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Cocoa futures fall as dollar gains vs. euro, but prices expected to rebound on strong demand

Cocoa futures fall as dollar gains vs. euro, but prices expected to rebound on strong demand

Cocoa futures fell Tuesday as a stronger dollar encouraged investors to sell commodities, but analysts said prices were expected to rebound amid strong global demand for chocolate.
The dollar muscled higher against the euro on supportive comments from President Bush and other U.S. officials that have increased speculation that the Federal Reserve will raise interest rates later this year in a bid to curb inflation. A stronger dollar often leads investors to sell commodities, which are viewed as inflation hedges.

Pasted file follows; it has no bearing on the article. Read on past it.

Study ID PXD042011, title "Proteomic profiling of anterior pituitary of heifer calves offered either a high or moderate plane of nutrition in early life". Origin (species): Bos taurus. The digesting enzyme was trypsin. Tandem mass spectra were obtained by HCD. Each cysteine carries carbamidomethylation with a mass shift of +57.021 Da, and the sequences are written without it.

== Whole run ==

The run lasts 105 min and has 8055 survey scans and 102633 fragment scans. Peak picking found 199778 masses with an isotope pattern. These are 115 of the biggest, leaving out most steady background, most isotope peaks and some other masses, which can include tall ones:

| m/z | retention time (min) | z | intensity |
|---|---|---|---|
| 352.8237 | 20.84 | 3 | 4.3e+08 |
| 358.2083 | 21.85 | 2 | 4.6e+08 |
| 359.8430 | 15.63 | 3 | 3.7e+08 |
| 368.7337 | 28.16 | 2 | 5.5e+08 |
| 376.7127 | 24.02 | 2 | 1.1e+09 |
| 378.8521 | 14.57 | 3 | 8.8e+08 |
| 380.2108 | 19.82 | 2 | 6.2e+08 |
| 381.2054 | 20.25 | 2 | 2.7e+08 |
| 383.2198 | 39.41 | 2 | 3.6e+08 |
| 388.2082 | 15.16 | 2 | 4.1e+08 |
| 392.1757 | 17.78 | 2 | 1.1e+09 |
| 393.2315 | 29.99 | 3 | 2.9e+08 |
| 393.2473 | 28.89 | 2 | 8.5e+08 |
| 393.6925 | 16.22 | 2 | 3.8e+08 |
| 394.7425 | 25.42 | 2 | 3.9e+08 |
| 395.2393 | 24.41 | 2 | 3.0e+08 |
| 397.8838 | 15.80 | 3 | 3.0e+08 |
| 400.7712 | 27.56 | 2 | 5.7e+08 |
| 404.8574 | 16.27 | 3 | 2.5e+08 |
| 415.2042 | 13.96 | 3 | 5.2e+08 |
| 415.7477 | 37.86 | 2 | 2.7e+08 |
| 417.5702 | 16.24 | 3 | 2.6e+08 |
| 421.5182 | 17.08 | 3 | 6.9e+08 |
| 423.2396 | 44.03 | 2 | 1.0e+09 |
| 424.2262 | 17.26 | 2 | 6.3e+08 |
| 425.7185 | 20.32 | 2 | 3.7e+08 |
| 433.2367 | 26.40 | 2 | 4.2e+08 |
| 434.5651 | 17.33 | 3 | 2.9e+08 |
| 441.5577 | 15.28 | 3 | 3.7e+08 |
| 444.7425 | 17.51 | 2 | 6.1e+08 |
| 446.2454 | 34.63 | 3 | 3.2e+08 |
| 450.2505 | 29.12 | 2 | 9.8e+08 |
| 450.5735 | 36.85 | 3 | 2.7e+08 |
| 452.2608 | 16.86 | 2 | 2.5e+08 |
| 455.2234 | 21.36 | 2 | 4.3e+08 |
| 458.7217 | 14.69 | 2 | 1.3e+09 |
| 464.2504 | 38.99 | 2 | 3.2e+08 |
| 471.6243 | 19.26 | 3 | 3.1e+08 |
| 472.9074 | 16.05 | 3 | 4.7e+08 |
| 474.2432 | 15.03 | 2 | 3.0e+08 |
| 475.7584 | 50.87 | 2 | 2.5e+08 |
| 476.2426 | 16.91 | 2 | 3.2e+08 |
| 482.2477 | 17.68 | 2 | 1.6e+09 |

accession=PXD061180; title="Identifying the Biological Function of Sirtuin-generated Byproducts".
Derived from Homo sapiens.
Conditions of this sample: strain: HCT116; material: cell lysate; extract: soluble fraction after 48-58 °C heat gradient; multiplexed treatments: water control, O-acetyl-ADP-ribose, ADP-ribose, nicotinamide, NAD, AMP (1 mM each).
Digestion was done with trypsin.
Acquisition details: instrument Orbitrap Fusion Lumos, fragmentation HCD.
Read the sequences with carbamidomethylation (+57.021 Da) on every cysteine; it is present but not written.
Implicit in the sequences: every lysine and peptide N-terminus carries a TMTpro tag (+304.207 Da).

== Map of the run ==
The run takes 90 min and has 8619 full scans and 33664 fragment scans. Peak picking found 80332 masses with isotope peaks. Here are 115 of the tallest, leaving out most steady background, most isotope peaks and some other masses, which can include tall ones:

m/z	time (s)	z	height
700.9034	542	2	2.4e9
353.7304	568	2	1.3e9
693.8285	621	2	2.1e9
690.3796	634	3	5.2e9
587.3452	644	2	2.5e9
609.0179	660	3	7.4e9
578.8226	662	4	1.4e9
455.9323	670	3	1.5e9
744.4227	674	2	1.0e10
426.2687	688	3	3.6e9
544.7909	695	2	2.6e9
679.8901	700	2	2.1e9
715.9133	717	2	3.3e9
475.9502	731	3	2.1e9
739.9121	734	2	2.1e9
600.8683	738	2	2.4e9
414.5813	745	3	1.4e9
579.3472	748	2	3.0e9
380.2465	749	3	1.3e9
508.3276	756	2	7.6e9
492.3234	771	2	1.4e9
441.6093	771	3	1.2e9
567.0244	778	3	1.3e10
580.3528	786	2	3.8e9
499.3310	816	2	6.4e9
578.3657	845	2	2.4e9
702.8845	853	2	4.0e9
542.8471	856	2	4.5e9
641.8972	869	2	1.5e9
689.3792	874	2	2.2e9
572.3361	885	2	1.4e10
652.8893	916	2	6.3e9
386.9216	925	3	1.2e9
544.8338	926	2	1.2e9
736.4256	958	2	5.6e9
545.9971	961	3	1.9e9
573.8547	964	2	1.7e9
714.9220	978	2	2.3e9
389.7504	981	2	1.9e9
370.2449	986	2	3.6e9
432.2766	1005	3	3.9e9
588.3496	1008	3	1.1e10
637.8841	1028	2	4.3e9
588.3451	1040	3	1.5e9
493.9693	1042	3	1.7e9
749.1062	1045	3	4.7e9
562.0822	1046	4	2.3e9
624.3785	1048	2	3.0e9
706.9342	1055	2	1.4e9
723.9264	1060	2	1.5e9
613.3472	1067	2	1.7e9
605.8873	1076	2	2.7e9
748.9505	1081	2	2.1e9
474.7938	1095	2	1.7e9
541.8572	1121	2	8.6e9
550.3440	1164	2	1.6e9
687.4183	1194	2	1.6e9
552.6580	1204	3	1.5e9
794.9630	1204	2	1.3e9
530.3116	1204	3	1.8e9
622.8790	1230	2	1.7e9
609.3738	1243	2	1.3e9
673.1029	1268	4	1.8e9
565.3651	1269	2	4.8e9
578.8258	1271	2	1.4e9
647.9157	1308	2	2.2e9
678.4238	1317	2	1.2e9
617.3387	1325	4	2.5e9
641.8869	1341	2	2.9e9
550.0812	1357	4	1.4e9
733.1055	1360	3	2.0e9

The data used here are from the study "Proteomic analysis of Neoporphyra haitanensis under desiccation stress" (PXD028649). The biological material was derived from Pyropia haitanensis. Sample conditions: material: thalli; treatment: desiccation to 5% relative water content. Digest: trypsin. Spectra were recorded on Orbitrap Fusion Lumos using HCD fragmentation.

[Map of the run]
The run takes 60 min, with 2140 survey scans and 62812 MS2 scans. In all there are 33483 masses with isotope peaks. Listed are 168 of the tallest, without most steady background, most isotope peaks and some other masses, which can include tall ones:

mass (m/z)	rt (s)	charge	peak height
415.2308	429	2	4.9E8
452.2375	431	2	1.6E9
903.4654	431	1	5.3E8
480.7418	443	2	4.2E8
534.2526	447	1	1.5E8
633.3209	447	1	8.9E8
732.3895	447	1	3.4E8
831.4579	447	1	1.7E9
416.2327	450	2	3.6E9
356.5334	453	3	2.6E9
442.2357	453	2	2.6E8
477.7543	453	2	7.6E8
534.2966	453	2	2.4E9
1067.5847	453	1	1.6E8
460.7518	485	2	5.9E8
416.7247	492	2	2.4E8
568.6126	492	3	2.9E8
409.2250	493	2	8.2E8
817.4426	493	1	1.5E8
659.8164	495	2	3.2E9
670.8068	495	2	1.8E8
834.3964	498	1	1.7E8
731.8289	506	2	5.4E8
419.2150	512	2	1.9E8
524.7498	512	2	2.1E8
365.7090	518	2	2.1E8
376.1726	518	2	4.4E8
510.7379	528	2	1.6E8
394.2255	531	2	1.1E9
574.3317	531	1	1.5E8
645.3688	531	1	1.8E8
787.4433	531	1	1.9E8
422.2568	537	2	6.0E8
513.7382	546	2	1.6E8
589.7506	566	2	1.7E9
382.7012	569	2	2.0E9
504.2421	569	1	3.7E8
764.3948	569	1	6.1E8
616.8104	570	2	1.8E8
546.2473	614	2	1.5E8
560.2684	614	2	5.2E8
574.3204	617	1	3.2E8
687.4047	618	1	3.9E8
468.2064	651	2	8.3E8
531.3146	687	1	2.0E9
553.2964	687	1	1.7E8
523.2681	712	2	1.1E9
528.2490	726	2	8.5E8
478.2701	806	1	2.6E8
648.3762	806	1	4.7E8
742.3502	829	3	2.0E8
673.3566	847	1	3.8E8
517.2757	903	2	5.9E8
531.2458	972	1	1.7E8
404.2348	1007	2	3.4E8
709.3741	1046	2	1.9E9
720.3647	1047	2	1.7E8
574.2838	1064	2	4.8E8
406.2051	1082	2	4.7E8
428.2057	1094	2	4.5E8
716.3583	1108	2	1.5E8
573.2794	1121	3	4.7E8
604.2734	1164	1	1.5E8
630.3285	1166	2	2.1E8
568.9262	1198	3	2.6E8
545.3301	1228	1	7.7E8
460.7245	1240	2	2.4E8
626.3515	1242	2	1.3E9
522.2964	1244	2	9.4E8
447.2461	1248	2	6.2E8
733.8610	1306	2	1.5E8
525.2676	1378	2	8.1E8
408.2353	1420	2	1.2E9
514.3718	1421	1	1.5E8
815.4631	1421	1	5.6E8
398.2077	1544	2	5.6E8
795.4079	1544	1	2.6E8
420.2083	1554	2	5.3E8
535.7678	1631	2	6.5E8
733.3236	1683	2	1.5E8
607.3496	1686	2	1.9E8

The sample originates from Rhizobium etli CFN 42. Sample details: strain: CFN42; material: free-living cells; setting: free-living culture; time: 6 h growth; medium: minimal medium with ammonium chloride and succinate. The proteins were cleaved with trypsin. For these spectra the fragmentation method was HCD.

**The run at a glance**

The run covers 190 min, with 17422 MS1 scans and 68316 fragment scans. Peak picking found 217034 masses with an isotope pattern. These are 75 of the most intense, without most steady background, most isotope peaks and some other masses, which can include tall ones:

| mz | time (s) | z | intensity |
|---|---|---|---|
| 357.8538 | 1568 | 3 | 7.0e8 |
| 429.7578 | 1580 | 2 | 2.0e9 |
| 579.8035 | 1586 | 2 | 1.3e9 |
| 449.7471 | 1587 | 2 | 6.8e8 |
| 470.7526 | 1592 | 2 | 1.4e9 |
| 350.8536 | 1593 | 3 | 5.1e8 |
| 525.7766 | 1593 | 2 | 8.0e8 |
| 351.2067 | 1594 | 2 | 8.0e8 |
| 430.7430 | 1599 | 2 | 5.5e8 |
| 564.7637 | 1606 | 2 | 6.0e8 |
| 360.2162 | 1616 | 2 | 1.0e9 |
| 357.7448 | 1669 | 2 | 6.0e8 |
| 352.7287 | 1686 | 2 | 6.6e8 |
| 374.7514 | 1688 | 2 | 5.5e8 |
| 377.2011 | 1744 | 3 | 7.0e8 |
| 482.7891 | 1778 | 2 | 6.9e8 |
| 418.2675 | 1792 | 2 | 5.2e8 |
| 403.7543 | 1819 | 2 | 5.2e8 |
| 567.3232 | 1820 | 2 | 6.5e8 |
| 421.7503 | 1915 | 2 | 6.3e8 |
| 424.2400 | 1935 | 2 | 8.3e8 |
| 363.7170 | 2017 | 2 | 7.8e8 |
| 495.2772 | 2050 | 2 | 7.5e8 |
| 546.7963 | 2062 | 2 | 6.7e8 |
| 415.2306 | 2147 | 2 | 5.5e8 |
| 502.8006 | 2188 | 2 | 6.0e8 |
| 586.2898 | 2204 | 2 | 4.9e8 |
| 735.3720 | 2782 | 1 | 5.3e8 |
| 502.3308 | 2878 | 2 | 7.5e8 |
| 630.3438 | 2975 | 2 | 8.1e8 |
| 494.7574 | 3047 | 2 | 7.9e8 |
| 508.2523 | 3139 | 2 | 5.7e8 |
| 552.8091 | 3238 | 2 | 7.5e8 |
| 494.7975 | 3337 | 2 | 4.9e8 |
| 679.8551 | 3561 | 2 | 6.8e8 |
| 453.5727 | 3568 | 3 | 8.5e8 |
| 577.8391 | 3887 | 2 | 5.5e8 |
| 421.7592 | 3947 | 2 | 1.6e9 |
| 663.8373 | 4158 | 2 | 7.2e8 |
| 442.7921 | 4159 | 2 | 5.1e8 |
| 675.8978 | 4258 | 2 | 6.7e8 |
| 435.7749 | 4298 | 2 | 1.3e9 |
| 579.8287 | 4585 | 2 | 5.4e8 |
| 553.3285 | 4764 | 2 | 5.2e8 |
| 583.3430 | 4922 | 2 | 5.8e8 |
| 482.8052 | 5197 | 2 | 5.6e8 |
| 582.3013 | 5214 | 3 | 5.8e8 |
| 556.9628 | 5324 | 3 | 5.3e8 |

Cocoa futures for September delivery fell $10 to settle at $2,878 per metric ton in volatile trading on the Intercontinental Exchange. Prices earlier rose as high as $2,921.
"The strengthening dollar is pressuring cocoa prices some, but there's still a lot of support for prices so I don't see them coming down substantially," said Rohit Savant, analyst with CPM Group in New York.
He said strong demand for chocolate in China and Eastern Europe coupled with a possible cocoa shortfall in No. 1 producer Ivory Coast would likely push prices higher in the near term.
"You have pretty strong demand around the world for chocolate but supply is erratic," said Savant.
Cocoa prices have surged 33 percent in the last year. In a report last week, investment bank Fortis said it expects a global cocoa shortfall for the third straight year, mainly due to unfavorable weather and rising demand.


Updated : 2021-05-19 05:59 GMT+08:00